The National Poll on Health Aging has found that more older adults are signing into and using online health portals, even if there are some who still worry about privacy or feel uncomfortable with communicating with a doctor or nurse over the internet.
Slightly over half of the poll’s respondents have already set up their patient portal account, with women being somewhat more likely to use an online health portal than men.
How are health portals being used?
Eighty-four percent of those polled stated that they use their patient portal to view test results, while 43% are using it to refill prescriptions. In addition, 37% utilize the service to book appointments with their physician.
The online service can give patients easier and sometimes quicker access to their lab results, medical information, prescriptions, and appointment scheduling. This convenient service results in less time waiting on the phone or until the next in-person doctor’s visit. The majority of those polled found portals to be as fast or faster than making a telephone call to their doctor’s office. As for miscommunications, 73% of those surveyed discovered that the portal was the same or better than speaking to their doctor when it came to the quality of information that they received.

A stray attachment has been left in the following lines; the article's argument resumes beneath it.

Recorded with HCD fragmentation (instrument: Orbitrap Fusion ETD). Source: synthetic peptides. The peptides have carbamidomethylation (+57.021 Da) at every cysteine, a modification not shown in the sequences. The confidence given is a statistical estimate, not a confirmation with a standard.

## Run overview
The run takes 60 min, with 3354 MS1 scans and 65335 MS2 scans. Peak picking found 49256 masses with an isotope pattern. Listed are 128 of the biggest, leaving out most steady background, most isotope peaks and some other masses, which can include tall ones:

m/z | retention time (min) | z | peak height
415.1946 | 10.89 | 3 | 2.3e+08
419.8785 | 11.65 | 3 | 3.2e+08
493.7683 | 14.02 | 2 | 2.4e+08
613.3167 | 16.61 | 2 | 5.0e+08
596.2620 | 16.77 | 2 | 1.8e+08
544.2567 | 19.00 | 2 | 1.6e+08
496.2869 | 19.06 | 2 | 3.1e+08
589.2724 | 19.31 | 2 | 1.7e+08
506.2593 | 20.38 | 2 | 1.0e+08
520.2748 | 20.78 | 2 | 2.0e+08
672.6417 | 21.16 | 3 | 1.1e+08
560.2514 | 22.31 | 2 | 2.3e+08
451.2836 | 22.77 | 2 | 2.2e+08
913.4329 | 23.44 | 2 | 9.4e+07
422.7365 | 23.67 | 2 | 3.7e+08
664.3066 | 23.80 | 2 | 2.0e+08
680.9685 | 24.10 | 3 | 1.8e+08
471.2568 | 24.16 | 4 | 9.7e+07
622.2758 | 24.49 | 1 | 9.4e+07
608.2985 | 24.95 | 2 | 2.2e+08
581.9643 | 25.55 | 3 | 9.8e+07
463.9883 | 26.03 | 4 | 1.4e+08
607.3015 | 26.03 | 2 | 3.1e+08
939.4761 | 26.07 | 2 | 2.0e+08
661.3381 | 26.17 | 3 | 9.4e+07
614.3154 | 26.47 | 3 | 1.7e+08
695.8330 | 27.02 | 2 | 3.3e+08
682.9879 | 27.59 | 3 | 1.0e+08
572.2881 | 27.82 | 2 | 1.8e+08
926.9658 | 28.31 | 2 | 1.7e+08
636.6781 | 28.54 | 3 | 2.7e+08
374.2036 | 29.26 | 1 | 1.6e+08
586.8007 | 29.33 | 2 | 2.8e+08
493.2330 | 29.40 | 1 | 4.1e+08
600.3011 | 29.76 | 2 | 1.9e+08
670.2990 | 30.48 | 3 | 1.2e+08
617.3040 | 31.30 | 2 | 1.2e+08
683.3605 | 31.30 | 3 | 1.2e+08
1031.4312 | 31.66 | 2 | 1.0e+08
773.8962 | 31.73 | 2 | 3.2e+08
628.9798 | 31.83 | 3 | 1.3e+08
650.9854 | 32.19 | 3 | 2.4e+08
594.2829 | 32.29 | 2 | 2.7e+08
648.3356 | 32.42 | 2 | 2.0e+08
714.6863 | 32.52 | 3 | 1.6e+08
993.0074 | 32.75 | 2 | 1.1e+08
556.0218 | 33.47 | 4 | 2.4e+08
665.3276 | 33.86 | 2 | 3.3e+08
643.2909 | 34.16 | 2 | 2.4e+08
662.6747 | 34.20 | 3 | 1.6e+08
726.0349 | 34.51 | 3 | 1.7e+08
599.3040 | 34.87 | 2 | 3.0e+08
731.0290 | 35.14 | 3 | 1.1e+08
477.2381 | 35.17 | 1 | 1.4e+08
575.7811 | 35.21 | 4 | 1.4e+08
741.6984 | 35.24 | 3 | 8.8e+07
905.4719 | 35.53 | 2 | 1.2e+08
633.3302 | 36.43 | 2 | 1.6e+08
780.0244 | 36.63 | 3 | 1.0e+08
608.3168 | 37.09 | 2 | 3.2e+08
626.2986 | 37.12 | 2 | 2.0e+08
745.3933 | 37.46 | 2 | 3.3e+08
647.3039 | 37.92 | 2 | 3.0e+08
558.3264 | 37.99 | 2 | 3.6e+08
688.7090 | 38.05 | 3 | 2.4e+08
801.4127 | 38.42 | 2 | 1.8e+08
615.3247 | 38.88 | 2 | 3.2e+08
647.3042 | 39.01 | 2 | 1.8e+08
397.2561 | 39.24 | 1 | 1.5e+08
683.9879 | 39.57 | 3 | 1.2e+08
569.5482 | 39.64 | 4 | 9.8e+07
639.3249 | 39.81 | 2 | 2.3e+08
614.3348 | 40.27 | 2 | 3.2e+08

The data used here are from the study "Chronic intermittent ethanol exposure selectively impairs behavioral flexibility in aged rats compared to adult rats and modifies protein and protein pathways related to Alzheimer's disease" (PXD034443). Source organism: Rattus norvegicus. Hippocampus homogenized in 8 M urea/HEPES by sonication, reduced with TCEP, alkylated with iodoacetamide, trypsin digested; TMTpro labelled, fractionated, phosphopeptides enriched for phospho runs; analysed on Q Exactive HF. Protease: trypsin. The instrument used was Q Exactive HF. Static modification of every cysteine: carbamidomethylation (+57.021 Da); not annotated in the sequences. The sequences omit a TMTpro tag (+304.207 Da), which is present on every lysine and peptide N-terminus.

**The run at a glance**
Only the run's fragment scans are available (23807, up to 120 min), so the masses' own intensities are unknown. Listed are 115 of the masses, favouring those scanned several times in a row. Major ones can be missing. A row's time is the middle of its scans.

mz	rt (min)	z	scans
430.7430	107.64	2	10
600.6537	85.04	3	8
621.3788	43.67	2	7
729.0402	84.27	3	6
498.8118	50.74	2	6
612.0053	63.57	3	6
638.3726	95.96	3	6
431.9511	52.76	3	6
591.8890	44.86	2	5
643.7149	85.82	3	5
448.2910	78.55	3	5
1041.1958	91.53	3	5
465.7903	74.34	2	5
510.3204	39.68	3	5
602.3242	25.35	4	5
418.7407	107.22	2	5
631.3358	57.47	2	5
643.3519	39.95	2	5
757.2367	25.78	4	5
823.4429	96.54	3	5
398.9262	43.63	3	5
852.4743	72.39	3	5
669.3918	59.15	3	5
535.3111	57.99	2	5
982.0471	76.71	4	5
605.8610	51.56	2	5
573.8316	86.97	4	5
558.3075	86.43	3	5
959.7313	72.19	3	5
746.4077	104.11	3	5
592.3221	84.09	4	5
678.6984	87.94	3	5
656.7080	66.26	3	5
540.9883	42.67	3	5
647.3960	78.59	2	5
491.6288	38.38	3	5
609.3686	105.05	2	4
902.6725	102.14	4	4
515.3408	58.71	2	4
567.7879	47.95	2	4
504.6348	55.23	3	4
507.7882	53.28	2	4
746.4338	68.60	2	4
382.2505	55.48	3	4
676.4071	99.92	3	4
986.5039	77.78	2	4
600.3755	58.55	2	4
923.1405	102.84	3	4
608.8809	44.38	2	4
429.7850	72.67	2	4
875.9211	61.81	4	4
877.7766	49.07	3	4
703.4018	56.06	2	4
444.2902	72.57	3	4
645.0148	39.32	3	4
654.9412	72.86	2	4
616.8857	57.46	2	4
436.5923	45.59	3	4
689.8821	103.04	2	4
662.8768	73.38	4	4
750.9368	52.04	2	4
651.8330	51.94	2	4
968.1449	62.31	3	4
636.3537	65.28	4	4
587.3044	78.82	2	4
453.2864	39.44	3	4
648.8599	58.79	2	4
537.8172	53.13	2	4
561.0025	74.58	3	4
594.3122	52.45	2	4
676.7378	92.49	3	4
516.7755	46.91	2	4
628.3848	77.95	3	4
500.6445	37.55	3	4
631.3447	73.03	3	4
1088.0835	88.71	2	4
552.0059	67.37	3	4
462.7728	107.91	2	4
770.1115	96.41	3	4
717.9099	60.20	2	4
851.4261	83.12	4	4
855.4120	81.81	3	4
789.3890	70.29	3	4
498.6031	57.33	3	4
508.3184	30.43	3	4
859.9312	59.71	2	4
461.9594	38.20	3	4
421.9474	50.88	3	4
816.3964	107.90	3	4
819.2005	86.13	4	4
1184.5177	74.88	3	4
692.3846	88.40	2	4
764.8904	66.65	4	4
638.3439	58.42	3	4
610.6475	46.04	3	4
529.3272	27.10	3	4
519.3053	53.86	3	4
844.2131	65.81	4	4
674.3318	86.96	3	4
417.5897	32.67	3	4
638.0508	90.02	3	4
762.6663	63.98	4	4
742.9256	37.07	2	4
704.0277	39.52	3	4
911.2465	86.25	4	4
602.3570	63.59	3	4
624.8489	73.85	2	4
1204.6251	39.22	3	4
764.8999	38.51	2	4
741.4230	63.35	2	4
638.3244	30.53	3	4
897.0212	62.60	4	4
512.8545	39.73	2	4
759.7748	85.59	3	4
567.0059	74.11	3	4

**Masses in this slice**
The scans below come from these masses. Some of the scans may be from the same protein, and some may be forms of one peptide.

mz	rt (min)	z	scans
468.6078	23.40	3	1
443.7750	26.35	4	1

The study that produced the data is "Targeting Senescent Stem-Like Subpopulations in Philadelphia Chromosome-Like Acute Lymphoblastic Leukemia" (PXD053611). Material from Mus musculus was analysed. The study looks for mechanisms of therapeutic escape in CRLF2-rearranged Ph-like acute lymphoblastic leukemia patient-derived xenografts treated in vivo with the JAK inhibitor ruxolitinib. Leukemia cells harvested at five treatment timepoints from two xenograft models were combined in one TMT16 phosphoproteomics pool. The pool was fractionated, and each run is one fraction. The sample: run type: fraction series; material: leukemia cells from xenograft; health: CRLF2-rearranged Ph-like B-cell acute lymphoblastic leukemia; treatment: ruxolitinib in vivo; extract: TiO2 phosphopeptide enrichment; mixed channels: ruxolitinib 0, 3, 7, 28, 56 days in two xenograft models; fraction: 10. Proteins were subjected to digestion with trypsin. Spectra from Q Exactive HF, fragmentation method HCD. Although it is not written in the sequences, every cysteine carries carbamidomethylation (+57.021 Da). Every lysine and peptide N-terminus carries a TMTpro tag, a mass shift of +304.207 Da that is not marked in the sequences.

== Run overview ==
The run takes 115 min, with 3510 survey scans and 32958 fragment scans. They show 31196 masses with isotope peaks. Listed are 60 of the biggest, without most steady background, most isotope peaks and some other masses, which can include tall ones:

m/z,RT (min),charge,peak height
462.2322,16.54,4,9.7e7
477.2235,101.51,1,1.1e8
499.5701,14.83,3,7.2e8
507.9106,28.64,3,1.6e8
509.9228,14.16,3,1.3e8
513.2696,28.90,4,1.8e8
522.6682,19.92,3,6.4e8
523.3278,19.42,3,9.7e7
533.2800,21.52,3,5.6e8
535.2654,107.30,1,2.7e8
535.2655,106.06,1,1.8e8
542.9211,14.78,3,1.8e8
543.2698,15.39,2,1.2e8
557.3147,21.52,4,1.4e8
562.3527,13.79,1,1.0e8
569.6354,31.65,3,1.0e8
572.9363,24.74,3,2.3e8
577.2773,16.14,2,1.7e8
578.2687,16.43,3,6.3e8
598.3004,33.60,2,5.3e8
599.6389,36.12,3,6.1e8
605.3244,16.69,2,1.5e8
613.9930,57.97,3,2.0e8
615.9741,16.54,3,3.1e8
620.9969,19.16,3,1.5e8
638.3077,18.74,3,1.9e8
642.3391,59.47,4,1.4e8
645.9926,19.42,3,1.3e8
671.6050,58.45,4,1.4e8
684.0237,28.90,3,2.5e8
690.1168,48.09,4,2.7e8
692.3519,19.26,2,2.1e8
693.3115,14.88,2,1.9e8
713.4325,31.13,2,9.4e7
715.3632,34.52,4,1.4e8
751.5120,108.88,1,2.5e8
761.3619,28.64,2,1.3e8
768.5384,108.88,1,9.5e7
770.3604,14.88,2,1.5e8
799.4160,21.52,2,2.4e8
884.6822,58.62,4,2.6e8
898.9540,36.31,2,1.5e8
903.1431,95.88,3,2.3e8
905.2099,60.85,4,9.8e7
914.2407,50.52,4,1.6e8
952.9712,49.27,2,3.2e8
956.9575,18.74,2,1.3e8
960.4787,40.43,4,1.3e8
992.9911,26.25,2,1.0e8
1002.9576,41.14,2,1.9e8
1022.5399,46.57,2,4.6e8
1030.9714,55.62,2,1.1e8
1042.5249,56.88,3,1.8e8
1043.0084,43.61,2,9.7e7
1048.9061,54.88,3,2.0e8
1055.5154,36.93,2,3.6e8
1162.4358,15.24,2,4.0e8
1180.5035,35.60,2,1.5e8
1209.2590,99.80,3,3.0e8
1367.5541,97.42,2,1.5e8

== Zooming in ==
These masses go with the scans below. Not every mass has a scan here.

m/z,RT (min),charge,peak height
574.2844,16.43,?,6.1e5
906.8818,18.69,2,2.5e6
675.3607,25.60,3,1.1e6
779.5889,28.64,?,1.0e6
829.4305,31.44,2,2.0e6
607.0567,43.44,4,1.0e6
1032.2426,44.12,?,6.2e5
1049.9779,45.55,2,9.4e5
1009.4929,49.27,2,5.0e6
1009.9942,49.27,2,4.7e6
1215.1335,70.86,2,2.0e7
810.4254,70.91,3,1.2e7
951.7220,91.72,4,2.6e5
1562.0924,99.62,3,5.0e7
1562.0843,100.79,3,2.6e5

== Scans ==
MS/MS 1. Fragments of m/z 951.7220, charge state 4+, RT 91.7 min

There are, however, some older adults who are still not comfortable with the patient portal service. They worry about miscommunications and errors occurring, they may not know how to access or use the portal, or they may be skeptical about sharing personal medical information over the internet. There is also the potential for unnecessary anxiety caused by receiving test results that cannot be easily comprehended and require a physician to explain what they mean. Adopting new technology takes some time to get accustomed to, but if used properly, it can be one more tool to gain access to medical advice, information, and services.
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